THE DAVID TUBRIDY story with the Clare senior footballers began in July 2007.
It was the era of the Tommy Murphy Cup, a time when the bottom tier teams were unwanted in the All-Ireland qualifiers and condemned to a secondary competitive life.
Clare were trying to gather themselves after being upset by Waterford in the Munster quarter-final. It was Páidí Ó Sé’s solitary summer at the helm of the Banner, he introduced a 20-year-old at corner-forward that Saturday in Ardfinnan. Tubridy rewarded the display of faith with a return of eight points, six of those from frees.
That matched the exact scoring total posted by Declan Browne that afternoon. Tipperary’s greatest ever footballer retired a couple of days later, his last game coinciding with the first outing of another attacker that would have a profound impact on the fortunes of a perceived lesser light in Munster football.
And 14 years later, Tubridy’s star shows little sign of waning.
Yesterday in Ennis, he also fired eight points over the bar, again six of those arriving from frees. There was a goal thrown into the mix as well and if Clare did lose the game to Cork on the day, the scoring heroics of the 34-year-old helped preserve their top two position and a promotion play-off spot.
David Tubridy scores from the penalty spot for Clare in Ennis.
Source: Ryan Byrne/INPHO
The key aspect now though is the level that Clare are operating at. In that first breakthrough summer for Tubridy, their lowly league status removed the right to feature in the main Sam Maguire race.
Now they are a win away from being a member of the top eight in the country in 2022.
Tubridy’s persistence has counted for something. His first seven campaigns in the league with Clare were all in Division 4. They eventually booked promotion in 2014, Tubridy kicking 0-7 in a final defeat to Tipperary.
Two years on they emerged from Division 3, with the bonus of a final success over Kildare in a Croke Park encounter where Tubridy contributed 0-5. They have remained in Division 2 since, consistently competitive and aiming to graduate to that elite level.
Now a major opportunity has arisen, when they face Mayo on Sunday week after a strong run of form since emerging from lockdown.
In Clare’s opening two league games, Tubridy had struck a combined total of 0-4 with just one of those from play. The Doonbeg man came off the bench at half-time against Laois before starting against Kildare. His colleague Eoin Cleary took much of the attacking plaudits with 0-17 over the course of the two matches, the centrepiece being that exquisite sideline kick against Laois.
Source: Bryan Keane/INPHO
But yesterday Tubridy exploded to life. His first point was a stunning score off his left from just inside the 45-yard line. His clever run off the ball resulted in the foul that saw a penalty awarded, which he then slotted home for the only goal of the game. He swept over another point from play off his left. Then came two pointed frees with right-footed shots, one curled over from the left wing and the other nailed from 45 yards out.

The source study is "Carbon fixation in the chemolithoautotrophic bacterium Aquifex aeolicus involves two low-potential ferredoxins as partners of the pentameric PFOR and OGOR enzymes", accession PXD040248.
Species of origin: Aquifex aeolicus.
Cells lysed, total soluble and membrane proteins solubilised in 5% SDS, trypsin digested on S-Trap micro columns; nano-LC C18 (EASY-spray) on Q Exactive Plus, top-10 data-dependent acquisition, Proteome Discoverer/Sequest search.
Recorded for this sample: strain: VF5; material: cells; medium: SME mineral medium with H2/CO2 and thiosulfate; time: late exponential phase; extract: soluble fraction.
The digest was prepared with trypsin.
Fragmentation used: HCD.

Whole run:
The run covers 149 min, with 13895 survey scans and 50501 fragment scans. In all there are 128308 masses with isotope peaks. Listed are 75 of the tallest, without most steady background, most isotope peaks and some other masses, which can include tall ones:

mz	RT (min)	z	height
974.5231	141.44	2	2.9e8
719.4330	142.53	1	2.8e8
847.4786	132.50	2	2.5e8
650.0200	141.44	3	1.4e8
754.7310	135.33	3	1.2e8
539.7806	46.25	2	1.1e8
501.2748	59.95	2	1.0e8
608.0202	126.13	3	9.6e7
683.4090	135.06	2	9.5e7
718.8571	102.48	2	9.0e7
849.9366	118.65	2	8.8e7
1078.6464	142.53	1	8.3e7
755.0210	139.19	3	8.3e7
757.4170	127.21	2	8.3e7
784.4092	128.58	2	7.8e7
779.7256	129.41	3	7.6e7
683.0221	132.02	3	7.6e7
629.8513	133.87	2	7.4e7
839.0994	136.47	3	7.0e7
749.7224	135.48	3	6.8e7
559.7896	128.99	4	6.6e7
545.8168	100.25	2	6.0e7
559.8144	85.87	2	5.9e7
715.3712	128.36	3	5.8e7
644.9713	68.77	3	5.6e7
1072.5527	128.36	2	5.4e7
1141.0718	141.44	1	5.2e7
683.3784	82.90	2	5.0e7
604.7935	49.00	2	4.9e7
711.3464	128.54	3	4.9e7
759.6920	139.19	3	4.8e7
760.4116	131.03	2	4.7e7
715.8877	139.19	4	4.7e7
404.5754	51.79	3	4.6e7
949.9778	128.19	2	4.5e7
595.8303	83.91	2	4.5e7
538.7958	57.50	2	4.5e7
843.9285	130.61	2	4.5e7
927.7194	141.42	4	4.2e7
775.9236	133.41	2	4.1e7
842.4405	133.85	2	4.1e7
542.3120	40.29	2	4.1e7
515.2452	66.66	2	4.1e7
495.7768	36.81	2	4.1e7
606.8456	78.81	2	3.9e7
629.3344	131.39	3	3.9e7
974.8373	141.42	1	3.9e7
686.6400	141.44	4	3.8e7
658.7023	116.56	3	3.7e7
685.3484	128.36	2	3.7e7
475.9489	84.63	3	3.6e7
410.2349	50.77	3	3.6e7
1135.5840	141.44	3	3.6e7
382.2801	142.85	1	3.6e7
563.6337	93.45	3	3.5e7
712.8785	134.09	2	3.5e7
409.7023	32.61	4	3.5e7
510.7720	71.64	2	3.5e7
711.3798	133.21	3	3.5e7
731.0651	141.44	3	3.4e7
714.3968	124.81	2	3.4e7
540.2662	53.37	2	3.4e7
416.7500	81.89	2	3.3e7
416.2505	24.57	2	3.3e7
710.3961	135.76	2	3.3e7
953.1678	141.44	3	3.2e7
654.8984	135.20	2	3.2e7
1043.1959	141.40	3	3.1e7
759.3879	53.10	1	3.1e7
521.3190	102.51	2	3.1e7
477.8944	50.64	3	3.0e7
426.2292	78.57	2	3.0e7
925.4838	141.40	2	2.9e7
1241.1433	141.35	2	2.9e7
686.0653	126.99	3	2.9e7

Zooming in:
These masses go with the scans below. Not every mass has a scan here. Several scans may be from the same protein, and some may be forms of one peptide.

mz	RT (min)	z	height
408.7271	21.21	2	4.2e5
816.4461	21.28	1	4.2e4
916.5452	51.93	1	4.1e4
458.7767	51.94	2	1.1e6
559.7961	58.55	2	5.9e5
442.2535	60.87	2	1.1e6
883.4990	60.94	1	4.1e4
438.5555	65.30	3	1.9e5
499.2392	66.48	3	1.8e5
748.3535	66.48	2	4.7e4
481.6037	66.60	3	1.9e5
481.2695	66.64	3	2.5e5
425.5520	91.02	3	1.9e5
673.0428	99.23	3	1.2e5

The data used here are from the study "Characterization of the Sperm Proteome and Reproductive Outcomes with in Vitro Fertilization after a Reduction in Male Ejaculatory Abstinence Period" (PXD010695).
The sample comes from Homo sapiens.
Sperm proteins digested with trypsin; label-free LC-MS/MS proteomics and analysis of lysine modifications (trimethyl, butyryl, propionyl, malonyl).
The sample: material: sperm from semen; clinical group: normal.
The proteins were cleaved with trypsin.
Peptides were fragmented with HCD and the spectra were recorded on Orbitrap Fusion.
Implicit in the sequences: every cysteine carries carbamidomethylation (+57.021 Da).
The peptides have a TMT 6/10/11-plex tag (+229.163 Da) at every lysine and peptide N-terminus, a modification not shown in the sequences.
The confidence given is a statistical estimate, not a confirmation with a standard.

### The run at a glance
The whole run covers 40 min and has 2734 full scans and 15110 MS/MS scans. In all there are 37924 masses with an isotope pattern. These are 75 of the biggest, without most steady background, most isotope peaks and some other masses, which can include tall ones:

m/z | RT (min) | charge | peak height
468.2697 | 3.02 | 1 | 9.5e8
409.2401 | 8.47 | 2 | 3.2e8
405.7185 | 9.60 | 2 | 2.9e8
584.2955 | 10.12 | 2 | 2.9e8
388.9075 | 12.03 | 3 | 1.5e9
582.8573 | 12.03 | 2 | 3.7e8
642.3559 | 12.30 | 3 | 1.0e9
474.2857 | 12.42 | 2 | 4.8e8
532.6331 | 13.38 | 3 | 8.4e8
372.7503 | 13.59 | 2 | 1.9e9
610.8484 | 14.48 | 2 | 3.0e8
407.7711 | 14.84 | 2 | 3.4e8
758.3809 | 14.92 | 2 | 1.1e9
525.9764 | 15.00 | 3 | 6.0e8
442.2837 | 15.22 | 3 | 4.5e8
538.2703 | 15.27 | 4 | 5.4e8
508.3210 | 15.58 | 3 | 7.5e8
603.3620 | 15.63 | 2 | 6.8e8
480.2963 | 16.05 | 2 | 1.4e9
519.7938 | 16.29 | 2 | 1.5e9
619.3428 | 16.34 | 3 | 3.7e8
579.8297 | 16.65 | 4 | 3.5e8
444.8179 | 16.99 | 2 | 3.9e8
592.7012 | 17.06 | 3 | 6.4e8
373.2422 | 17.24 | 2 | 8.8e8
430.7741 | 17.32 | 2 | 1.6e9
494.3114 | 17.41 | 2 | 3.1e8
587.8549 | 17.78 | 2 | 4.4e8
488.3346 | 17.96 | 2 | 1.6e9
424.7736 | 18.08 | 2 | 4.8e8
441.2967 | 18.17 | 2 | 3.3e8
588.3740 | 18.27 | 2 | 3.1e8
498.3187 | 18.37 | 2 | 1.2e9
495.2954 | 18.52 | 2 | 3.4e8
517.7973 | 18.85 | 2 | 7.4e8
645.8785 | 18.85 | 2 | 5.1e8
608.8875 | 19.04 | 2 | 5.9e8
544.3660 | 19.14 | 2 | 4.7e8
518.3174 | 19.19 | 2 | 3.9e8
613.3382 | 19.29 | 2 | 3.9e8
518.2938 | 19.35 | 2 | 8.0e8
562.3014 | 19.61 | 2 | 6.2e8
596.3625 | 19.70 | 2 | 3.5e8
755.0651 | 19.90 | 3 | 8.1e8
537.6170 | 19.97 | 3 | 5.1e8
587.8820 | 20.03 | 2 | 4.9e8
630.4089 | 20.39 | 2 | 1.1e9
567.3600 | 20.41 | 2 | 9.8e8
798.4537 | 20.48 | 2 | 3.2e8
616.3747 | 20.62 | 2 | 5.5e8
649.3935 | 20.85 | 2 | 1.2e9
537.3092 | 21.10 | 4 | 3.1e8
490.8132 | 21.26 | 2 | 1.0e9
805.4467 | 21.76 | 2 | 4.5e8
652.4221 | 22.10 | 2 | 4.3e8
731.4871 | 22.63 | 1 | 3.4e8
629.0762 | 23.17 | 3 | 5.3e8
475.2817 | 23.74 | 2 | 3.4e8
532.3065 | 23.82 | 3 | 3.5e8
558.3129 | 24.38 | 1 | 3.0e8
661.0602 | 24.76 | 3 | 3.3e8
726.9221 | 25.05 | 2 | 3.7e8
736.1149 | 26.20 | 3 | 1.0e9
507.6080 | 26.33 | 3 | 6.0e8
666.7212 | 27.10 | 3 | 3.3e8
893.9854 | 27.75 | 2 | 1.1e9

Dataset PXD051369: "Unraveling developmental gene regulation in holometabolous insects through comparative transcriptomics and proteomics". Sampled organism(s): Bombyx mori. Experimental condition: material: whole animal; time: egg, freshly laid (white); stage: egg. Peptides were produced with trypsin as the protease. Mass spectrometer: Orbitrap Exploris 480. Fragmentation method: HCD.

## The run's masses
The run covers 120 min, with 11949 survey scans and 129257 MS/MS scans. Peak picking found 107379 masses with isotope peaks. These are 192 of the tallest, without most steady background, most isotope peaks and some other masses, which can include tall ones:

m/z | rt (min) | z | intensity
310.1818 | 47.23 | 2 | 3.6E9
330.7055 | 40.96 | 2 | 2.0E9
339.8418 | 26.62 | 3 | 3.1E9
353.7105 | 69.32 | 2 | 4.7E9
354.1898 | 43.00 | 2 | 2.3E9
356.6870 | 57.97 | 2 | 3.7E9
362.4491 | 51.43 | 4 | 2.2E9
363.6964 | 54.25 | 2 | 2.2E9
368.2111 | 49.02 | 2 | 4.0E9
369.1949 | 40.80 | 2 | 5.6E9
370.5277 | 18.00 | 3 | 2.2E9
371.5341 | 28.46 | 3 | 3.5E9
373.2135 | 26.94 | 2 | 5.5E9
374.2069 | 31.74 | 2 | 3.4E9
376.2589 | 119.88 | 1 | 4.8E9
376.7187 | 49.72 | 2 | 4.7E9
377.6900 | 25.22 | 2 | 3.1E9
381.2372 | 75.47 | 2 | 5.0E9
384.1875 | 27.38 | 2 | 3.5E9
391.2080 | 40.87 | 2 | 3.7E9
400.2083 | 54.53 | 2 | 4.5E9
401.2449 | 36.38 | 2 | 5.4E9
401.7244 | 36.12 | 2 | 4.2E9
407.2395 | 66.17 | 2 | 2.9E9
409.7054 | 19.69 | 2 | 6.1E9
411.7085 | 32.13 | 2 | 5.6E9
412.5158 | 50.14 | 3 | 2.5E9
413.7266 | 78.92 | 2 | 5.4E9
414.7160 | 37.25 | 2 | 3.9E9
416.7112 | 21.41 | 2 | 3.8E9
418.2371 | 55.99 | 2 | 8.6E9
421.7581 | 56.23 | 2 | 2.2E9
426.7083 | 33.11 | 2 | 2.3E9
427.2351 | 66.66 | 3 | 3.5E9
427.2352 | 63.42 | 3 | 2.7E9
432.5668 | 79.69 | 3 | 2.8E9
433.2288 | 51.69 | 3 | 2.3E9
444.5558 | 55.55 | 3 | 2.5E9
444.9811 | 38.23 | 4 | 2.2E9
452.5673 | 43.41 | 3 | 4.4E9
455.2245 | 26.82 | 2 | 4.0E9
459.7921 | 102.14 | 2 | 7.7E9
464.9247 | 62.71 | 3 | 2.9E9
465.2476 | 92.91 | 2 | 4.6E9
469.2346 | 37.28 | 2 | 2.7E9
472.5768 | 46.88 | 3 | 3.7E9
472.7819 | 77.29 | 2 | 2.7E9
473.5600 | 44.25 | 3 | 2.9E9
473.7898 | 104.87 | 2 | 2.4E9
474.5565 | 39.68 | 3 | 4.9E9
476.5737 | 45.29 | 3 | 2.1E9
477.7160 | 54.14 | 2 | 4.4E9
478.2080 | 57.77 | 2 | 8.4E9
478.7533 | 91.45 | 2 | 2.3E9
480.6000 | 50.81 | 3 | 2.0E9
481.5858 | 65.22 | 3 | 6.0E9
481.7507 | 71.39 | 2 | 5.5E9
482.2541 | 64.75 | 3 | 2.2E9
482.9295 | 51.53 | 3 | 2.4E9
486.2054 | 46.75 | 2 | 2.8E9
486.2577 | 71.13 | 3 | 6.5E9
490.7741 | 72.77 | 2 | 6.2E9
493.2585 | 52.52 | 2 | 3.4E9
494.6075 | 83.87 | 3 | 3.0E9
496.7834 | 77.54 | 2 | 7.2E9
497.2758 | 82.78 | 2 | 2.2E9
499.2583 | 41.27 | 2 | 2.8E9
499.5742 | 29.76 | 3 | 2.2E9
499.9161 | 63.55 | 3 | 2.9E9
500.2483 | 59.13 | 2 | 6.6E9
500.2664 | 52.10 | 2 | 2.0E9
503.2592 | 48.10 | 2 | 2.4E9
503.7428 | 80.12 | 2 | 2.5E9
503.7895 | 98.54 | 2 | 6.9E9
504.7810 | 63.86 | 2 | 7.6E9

And he rounded it off with the critical pass in a Clare counter-attack that moved them upfield, releasing Gavin Cooney for a lovely point. It was 1-5 to 0-5 in favour of Clare at the first water break and Tubridy’s fingerprints had been all over their scoring return.
In the second half he helped keep the scoreboard ticking over from a Clare perspective with a series of points from dead balls.
It was sufficient to prevent Clare from suffering a defeat of the magnitude that would have knocked them out and seen Cork advance.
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And it paves the way for a schedule of glamour meetings. Mayo in Ennis on Sunday 13 June to determine their league fate and Kerry in Killarney on Saturday 26 June to commence their championship aspirations.
The scale of those challenges is obvious but Tubridy has spent enough of his career operating away from the limelight. The retirements of experienced stalwarts Gary Brennan and Gordon Kelly over the winter have left Tubridy as the county’s longest-serving campaigner. He began under the stewardship of Ó Sé, progressing through the guidance of Frank Doherty, Micheál McDermott and Mick O’Dwyer, before the Colm Collins era commenced.
David Tubridy with the GAA Player of the Month award in March 2010.
Source: Lorraine O’Sullivan/INPHO
Back in March 2010, Tubridy won the GAA’s Football Player of the Month award. He initially thought the call to inform of that honour was a wind-up by one of his friends. It took a congratulatory text from then Clare team liaison officer Tom Downes, for the realisation to sink in that he was being recognised.
It was easy to understand why considering some of the scoring exploits at the time – the 1-11 tally in Clare’s 1-13 to 0-15 win over Carlow, including the entire first-half figure of 1-8, and a burst of 2-5 out of the team’s 2-7 return when they lost to Limerick.
If he was flying below the radar then, his attacking prowess is more widely-known now.
And with a shot at securing Division 1 football, there is a big prize at stake.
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